"And you see people getting into a boat with heavy bags. You don't see them coming off with heavy bags. They used to be smuggling around here, but that stopped years ago."
"The dinghy had still two people in it. And they pulled the rassi (starter string of the outboard motor) and started up the dinghy -- it was a quiet sound like the motor of a car -- and sailed in the direction of the Oberoi and I proceeded to work."
But Tamore had no time to ponder over the shock of realising that he had had an earlier encounter with the terrorists because events were moving fast within the Taj that night.
The noises were getting louder and more ominous from above and petrified guests and staff were being herded from one area to another below.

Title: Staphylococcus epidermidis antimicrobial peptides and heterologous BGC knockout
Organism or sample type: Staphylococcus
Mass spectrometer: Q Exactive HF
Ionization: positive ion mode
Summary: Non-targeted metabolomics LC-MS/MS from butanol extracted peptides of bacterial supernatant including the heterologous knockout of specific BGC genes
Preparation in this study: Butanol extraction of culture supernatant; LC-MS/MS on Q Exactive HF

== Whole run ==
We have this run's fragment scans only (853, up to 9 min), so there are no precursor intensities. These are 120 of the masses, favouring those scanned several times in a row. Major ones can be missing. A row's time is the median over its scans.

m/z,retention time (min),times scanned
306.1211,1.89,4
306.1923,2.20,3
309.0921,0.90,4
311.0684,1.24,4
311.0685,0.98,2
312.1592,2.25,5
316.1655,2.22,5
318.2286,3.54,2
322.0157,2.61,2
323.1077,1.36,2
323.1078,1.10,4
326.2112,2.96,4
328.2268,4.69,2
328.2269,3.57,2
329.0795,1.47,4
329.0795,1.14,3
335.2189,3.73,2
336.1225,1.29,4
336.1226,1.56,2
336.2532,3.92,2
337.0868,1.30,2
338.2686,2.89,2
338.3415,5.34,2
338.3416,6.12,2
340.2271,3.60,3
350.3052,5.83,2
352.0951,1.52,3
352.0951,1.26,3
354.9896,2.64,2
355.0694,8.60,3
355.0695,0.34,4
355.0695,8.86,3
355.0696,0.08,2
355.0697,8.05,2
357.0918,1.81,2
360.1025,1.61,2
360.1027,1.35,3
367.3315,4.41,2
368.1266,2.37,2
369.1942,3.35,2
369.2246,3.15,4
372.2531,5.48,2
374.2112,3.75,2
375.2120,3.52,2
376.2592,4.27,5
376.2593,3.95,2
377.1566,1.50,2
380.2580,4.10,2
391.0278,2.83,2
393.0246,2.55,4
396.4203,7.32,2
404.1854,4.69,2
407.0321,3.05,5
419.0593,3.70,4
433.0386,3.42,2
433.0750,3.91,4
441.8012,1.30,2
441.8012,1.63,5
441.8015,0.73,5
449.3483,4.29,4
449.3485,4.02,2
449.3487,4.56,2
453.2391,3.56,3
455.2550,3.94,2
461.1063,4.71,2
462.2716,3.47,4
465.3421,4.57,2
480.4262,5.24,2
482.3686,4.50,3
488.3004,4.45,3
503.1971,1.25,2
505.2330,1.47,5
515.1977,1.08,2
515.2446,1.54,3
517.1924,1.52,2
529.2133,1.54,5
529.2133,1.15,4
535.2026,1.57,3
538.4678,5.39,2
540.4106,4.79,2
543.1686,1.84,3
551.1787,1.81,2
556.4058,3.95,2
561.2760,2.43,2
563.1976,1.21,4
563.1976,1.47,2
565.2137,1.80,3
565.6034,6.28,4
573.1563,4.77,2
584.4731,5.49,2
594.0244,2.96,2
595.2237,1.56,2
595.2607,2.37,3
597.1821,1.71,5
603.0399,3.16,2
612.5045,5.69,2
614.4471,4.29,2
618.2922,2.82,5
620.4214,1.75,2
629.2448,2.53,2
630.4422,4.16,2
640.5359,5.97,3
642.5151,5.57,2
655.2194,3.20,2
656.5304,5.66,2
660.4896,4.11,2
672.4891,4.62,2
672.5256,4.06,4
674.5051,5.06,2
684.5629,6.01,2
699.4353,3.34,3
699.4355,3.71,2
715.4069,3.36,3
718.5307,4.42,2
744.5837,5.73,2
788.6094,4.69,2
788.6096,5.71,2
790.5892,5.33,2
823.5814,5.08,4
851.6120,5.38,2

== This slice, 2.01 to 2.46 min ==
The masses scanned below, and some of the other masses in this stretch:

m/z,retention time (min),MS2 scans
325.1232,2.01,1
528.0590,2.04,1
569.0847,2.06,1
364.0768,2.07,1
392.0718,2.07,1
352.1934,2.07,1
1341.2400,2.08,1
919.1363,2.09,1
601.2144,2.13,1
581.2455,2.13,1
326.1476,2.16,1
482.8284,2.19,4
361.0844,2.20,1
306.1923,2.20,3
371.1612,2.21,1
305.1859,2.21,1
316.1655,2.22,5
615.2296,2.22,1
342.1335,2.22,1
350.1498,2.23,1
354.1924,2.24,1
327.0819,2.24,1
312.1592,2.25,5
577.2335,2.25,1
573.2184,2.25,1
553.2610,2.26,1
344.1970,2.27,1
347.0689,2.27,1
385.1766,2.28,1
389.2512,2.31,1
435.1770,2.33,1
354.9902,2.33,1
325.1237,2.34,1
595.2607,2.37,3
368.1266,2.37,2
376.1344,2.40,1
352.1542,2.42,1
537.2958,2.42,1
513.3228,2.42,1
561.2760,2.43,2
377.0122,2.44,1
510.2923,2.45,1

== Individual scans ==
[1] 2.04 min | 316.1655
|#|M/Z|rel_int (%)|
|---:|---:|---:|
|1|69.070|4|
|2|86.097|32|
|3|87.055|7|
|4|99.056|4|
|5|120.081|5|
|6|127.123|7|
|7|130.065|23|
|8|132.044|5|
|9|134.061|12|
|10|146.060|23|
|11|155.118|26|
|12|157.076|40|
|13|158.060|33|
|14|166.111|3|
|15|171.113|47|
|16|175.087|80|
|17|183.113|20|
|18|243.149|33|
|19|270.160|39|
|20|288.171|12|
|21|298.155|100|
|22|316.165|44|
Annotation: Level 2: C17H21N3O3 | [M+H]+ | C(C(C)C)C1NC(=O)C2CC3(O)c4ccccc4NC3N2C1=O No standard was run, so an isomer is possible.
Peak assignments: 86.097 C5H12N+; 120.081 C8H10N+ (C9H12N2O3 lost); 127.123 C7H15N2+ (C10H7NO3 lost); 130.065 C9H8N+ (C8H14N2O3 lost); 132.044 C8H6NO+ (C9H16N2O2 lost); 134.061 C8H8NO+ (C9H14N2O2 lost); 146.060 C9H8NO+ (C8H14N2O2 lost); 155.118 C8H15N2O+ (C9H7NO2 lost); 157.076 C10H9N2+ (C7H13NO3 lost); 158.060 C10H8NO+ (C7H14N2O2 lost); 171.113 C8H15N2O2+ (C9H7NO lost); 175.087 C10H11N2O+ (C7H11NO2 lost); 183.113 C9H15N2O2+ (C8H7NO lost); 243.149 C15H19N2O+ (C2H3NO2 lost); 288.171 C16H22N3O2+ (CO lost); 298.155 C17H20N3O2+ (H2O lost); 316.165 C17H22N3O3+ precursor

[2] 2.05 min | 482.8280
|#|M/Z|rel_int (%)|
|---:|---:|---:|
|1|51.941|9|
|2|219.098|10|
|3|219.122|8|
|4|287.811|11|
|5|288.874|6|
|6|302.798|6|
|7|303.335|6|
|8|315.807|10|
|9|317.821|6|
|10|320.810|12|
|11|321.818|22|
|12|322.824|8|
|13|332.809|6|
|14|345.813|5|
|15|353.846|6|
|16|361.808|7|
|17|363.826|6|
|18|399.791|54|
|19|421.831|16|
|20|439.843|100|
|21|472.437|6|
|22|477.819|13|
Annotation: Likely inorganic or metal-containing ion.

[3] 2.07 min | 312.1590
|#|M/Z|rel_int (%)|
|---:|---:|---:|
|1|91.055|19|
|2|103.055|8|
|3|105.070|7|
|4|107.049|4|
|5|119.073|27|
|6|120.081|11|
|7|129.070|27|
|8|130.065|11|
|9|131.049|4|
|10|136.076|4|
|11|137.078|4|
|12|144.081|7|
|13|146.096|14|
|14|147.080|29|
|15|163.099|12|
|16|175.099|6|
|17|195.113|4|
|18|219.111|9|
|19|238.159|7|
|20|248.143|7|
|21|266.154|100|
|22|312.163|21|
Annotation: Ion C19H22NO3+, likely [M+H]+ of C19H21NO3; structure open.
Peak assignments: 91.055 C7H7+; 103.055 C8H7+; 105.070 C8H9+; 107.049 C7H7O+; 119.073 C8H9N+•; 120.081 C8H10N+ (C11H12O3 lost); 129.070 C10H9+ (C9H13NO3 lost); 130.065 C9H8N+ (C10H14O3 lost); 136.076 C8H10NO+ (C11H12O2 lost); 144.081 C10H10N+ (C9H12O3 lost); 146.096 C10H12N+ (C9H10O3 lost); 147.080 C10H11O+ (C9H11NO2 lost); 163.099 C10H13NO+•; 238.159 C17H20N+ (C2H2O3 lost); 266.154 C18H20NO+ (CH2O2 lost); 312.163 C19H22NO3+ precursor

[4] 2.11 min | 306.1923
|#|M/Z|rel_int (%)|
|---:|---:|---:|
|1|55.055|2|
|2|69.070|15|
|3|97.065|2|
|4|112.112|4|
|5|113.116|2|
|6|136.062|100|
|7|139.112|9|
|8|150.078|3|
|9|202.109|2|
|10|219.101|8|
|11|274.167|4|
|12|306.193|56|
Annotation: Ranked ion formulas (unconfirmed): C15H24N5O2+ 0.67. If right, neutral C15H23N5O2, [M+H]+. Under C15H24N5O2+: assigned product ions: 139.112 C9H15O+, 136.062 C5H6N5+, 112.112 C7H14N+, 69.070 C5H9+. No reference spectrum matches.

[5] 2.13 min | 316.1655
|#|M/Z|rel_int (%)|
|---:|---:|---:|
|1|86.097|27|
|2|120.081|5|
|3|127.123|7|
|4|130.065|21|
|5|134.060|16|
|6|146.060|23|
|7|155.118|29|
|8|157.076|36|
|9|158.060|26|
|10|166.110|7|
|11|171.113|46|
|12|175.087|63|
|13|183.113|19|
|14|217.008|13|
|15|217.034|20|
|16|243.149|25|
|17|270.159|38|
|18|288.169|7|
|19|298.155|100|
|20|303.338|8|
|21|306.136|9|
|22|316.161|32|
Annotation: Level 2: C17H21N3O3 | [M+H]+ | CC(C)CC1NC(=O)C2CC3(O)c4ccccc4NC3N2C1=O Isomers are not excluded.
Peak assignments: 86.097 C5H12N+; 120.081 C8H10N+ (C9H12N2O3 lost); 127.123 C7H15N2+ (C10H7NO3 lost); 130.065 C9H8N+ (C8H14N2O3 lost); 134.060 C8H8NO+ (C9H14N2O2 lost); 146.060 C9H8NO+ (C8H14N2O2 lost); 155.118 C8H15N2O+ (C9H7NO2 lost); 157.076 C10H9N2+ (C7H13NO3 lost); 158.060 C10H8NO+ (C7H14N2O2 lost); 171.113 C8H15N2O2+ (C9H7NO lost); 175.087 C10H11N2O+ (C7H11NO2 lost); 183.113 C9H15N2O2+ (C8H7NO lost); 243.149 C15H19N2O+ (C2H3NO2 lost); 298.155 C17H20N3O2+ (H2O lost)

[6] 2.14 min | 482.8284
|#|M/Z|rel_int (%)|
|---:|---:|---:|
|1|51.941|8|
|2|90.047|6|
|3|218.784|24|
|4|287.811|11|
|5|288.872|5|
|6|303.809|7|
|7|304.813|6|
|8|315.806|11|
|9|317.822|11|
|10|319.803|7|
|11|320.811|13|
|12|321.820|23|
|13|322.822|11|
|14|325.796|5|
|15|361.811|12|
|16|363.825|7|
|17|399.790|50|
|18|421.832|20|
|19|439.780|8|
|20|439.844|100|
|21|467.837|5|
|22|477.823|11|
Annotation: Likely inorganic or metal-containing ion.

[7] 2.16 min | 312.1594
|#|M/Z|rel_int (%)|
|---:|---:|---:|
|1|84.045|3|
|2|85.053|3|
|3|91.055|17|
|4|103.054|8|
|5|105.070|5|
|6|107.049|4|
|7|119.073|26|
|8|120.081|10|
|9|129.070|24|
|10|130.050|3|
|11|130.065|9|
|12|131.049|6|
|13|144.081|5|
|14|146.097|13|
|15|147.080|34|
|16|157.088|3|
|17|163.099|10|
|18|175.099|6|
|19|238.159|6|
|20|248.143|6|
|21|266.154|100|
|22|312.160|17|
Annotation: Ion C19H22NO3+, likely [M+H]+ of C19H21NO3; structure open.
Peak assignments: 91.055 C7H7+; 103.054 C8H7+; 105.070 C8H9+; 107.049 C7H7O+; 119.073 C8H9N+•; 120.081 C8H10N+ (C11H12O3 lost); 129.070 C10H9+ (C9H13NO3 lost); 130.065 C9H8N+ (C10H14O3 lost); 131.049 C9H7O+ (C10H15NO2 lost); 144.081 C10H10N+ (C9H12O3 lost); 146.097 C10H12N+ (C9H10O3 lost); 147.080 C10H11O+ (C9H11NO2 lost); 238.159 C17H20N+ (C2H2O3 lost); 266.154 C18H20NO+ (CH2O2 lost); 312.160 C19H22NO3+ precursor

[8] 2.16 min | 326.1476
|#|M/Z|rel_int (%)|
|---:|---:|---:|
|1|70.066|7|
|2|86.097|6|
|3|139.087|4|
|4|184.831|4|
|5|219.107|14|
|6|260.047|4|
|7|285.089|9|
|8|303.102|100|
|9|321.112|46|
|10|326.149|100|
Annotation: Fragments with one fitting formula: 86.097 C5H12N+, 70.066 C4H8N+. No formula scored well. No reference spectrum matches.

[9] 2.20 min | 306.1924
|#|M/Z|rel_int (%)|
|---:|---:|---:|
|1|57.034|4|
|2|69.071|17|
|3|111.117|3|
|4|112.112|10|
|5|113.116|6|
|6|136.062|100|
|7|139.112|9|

"They herded about 100, 150 of us into an area near the bakery and told us to stay here. At the time we thought it was a temporary attack and we would get out after it was over. Who knew they would be there for three days?!"
Tamore and the others were fearfully huddled there for interminable hours wondering what would happen to them. "We had no water, no food. And no way of telling people at home that we were still safe. We had all turned our phones off."
At 3.30 am, their group, by some miracle, were rescued, he thinks, by the commandos and sent out from the back gate home. His wife -- who had been watching the awful events on television, with her heart in her mouth, all night -- and all the neighbours came rushing out, crying and sobbing to meet him.
"It was on fire. I was so upset. These terrorists had attacked my roti-rozgar (livelihood) and also come by my house. It was just terrible."